Google is bringing Android software development to the masses, reports the New York Times. The company will offer a software tool, starting July 12, that is intended to make it easy for people to write applications for its Android smart phones. The free software, called Google App Inventor for Android, has been under development for a year. User testing has been done mainly in schools with groups that included sixth graders, high school girls, nursing students, and university undergraduates who are not computer science majors. The thinking behind the initiative, Google said, is that as cell phones increasingly become the computers that people rely on most, users should be able to make applications themselves. “The goal is to enable people to become creators, not just consumers, in this mobile world,” said Harold Abelson, a computer scientist at the Massachusetts Institute of Technology, who is on sabbatical at Google and led the project. The project is a further sign that Google is betting that its strategy of opening up its technology to all kinds of developers eventually will give it the upper hand in the smart-phone software market. Its leading rival, Apple, takes a more tightly managed approach to application development for the iPhone, controlling the software and vetting the programs available. “We could only have done this because Android’s architecture is so open,” Abelson said, adding that the project aims to give users, especially young people, a simple tool to let them tinker with smart-phone software, much as people have done with computers…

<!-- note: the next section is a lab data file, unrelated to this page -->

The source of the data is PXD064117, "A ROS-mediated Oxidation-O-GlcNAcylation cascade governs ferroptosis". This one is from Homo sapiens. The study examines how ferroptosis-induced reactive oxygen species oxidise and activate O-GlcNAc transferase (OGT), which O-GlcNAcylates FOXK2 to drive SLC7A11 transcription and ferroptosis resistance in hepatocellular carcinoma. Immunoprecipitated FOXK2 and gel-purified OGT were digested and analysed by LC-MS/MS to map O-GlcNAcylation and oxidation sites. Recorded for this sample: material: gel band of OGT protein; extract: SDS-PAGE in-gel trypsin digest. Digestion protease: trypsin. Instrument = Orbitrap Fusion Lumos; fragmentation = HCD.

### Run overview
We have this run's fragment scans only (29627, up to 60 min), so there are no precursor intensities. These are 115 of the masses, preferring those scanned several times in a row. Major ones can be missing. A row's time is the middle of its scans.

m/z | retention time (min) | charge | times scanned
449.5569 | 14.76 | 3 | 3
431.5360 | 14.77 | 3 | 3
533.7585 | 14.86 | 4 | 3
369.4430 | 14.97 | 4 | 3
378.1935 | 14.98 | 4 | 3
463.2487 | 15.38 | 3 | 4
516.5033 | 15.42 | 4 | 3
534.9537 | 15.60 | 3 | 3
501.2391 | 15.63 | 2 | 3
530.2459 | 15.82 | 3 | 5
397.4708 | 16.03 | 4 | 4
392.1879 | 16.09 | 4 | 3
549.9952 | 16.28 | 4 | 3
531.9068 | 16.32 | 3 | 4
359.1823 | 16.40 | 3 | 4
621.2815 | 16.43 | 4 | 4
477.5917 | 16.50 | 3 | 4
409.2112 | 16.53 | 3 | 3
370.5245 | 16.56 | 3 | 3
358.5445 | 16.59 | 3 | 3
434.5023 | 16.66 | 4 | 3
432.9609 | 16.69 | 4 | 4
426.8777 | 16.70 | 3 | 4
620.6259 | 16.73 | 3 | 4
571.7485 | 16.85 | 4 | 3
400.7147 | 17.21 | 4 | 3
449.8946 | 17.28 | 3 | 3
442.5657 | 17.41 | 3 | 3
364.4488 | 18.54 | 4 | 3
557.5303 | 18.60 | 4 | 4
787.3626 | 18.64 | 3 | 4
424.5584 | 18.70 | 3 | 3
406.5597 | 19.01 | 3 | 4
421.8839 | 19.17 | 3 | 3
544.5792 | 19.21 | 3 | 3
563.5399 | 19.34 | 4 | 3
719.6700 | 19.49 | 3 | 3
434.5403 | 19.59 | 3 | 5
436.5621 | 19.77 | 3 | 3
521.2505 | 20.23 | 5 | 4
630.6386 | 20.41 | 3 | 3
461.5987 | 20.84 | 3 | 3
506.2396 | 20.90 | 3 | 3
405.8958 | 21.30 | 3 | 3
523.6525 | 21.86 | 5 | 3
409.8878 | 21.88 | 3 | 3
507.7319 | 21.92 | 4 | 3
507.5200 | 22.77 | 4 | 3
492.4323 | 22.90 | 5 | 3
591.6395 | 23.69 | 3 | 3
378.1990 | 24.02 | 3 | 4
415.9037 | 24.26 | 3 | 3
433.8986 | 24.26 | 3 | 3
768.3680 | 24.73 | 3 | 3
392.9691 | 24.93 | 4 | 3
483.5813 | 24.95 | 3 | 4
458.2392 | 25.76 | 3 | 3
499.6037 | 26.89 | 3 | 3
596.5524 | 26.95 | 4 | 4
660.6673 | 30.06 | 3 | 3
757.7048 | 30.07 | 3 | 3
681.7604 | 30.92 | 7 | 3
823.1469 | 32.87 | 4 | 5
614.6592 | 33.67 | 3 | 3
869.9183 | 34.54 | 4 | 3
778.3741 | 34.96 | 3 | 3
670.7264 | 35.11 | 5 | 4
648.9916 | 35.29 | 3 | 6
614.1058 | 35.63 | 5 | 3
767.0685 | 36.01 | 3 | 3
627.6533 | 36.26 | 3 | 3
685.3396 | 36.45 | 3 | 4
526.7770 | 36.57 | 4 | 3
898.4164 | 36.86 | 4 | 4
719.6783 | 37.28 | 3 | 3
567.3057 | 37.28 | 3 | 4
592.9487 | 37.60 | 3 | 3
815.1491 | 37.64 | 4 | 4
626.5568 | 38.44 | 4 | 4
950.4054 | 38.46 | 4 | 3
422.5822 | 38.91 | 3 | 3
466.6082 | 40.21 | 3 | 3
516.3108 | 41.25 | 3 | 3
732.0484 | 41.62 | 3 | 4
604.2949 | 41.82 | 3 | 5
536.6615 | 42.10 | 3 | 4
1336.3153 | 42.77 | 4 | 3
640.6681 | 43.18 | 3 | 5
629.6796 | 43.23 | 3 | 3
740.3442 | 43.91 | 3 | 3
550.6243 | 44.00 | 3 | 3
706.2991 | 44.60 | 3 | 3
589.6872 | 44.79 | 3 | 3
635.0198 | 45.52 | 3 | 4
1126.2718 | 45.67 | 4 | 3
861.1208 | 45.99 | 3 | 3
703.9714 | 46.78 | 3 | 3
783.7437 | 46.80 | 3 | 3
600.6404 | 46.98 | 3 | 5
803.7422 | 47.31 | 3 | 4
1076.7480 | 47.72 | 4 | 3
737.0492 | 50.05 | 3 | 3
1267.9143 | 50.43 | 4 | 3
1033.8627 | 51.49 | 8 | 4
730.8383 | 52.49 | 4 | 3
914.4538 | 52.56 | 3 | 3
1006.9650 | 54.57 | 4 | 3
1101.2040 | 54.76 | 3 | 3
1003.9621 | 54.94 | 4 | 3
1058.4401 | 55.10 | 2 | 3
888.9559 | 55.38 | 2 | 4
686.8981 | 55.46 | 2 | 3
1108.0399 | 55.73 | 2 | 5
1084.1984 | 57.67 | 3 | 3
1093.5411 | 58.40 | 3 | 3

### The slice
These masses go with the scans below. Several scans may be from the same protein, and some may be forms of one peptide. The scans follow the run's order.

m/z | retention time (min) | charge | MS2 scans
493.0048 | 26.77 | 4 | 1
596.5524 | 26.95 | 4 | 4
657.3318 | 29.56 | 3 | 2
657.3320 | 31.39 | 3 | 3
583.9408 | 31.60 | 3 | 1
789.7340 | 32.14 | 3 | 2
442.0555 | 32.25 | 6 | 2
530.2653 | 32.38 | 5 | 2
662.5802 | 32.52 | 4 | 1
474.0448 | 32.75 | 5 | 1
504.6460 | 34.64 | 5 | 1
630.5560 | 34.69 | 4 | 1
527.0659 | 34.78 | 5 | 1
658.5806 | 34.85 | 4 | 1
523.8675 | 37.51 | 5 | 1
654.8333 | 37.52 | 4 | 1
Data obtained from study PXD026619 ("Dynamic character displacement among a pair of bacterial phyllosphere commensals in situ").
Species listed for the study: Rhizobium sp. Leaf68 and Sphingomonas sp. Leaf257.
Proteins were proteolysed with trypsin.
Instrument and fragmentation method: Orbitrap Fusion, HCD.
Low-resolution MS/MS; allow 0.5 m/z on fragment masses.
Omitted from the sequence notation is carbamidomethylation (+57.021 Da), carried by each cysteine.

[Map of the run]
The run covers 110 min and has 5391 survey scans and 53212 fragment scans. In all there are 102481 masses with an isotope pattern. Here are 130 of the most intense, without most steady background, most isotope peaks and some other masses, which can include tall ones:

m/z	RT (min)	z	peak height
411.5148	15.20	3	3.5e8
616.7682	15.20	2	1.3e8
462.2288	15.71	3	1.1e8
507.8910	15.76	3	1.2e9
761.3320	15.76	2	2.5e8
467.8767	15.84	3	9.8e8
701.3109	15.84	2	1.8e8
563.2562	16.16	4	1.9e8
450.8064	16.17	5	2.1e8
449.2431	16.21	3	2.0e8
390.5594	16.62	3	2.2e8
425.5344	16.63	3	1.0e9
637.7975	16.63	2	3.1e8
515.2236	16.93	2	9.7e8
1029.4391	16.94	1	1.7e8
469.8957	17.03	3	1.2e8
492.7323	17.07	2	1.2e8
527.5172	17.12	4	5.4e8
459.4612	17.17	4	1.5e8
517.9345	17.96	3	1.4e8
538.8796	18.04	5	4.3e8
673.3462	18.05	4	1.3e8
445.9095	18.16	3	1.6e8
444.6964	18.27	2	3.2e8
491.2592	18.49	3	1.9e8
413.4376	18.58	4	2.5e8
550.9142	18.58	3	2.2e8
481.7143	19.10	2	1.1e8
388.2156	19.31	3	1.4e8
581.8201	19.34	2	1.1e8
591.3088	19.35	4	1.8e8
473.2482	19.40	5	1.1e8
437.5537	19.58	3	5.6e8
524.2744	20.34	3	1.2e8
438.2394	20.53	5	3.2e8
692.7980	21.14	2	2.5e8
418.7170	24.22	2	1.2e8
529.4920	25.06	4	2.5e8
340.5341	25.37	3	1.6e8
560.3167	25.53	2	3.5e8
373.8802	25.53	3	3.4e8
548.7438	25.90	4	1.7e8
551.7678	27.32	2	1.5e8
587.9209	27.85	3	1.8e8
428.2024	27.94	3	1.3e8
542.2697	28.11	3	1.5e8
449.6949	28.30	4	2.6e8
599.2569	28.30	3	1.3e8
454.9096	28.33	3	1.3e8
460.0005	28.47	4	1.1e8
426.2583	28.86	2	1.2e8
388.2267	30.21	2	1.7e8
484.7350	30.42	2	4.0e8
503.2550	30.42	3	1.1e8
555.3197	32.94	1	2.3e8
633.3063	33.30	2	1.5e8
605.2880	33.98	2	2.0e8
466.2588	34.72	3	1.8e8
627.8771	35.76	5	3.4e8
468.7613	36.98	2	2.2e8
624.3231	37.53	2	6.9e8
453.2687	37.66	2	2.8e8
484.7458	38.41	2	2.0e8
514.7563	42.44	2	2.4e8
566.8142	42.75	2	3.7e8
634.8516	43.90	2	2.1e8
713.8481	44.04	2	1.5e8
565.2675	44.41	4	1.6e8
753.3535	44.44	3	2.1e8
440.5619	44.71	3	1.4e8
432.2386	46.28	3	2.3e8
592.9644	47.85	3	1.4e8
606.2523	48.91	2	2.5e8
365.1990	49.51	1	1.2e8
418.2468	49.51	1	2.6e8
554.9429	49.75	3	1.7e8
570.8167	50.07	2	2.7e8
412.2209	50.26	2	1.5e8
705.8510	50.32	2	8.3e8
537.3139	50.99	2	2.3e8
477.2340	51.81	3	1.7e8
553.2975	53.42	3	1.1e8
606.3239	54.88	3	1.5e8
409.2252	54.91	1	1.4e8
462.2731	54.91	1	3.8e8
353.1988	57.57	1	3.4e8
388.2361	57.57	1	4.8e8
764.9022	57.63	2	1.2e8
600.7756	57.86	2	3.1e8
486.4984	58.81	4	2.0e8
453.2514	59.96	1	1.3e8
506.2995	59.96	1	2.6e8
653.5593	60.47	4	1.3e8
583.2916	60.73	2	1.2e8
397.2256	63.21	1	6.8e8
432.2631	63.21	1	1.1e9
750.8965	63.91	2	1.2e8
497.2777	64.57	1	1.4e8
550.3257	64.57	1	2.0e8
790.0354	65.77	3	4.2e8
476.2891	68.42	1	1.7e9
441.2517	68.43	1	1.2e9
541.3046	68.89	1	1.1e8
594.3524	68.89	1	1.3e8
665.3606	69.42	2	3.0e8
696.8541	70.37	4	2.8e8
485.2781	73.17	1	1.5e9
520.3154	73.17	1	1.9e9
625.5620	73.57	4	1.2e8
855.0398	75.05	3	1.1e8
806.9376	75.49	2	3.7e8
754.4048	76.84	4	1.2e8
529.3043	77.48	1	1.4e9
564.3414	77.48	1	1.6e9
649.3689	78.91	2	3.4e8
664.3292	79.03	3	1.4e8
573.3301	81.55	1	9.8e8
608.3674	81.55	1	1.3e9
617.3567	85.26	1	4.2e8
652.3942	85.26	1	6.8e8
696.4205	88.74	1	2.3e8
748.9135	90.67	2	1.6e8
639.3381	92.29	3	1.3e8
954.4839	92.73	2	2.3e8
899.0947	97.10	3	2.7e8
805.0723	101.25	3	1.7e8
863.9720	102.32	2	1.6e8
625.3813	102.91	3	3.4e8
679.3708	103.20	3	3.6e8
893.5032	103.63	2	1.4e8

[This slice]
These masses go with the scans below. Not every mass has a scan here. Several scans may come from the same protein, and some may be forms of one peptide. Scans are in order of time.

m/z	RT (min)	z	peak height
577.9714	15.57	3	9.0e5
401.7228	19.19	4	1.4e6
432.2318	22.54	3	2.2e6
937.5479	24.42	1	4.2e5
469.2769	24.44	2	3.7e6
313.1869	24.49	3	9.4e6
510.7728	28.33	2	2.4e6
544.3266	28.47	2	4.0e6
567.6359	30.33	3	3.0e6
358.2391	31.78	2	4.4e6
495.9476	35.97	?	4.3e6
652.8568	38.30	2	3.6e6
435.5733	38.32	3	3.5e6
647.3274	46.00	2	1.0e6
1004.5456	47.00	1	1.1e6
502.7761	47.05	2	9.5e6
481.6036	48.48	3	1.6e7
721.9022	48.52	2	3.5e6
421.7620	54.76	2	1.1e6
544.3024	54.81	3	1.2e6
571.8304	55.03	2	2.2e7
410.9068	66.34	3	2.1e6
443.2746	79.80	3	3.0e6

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Denny Carter

Dennis has covered higher education technology since April 2008, having interviewed some of the most recognized IT pros in U.S. colleges and universities. He is always updating eCampus News with the latest in pressing ed-tech issues, such as the growing i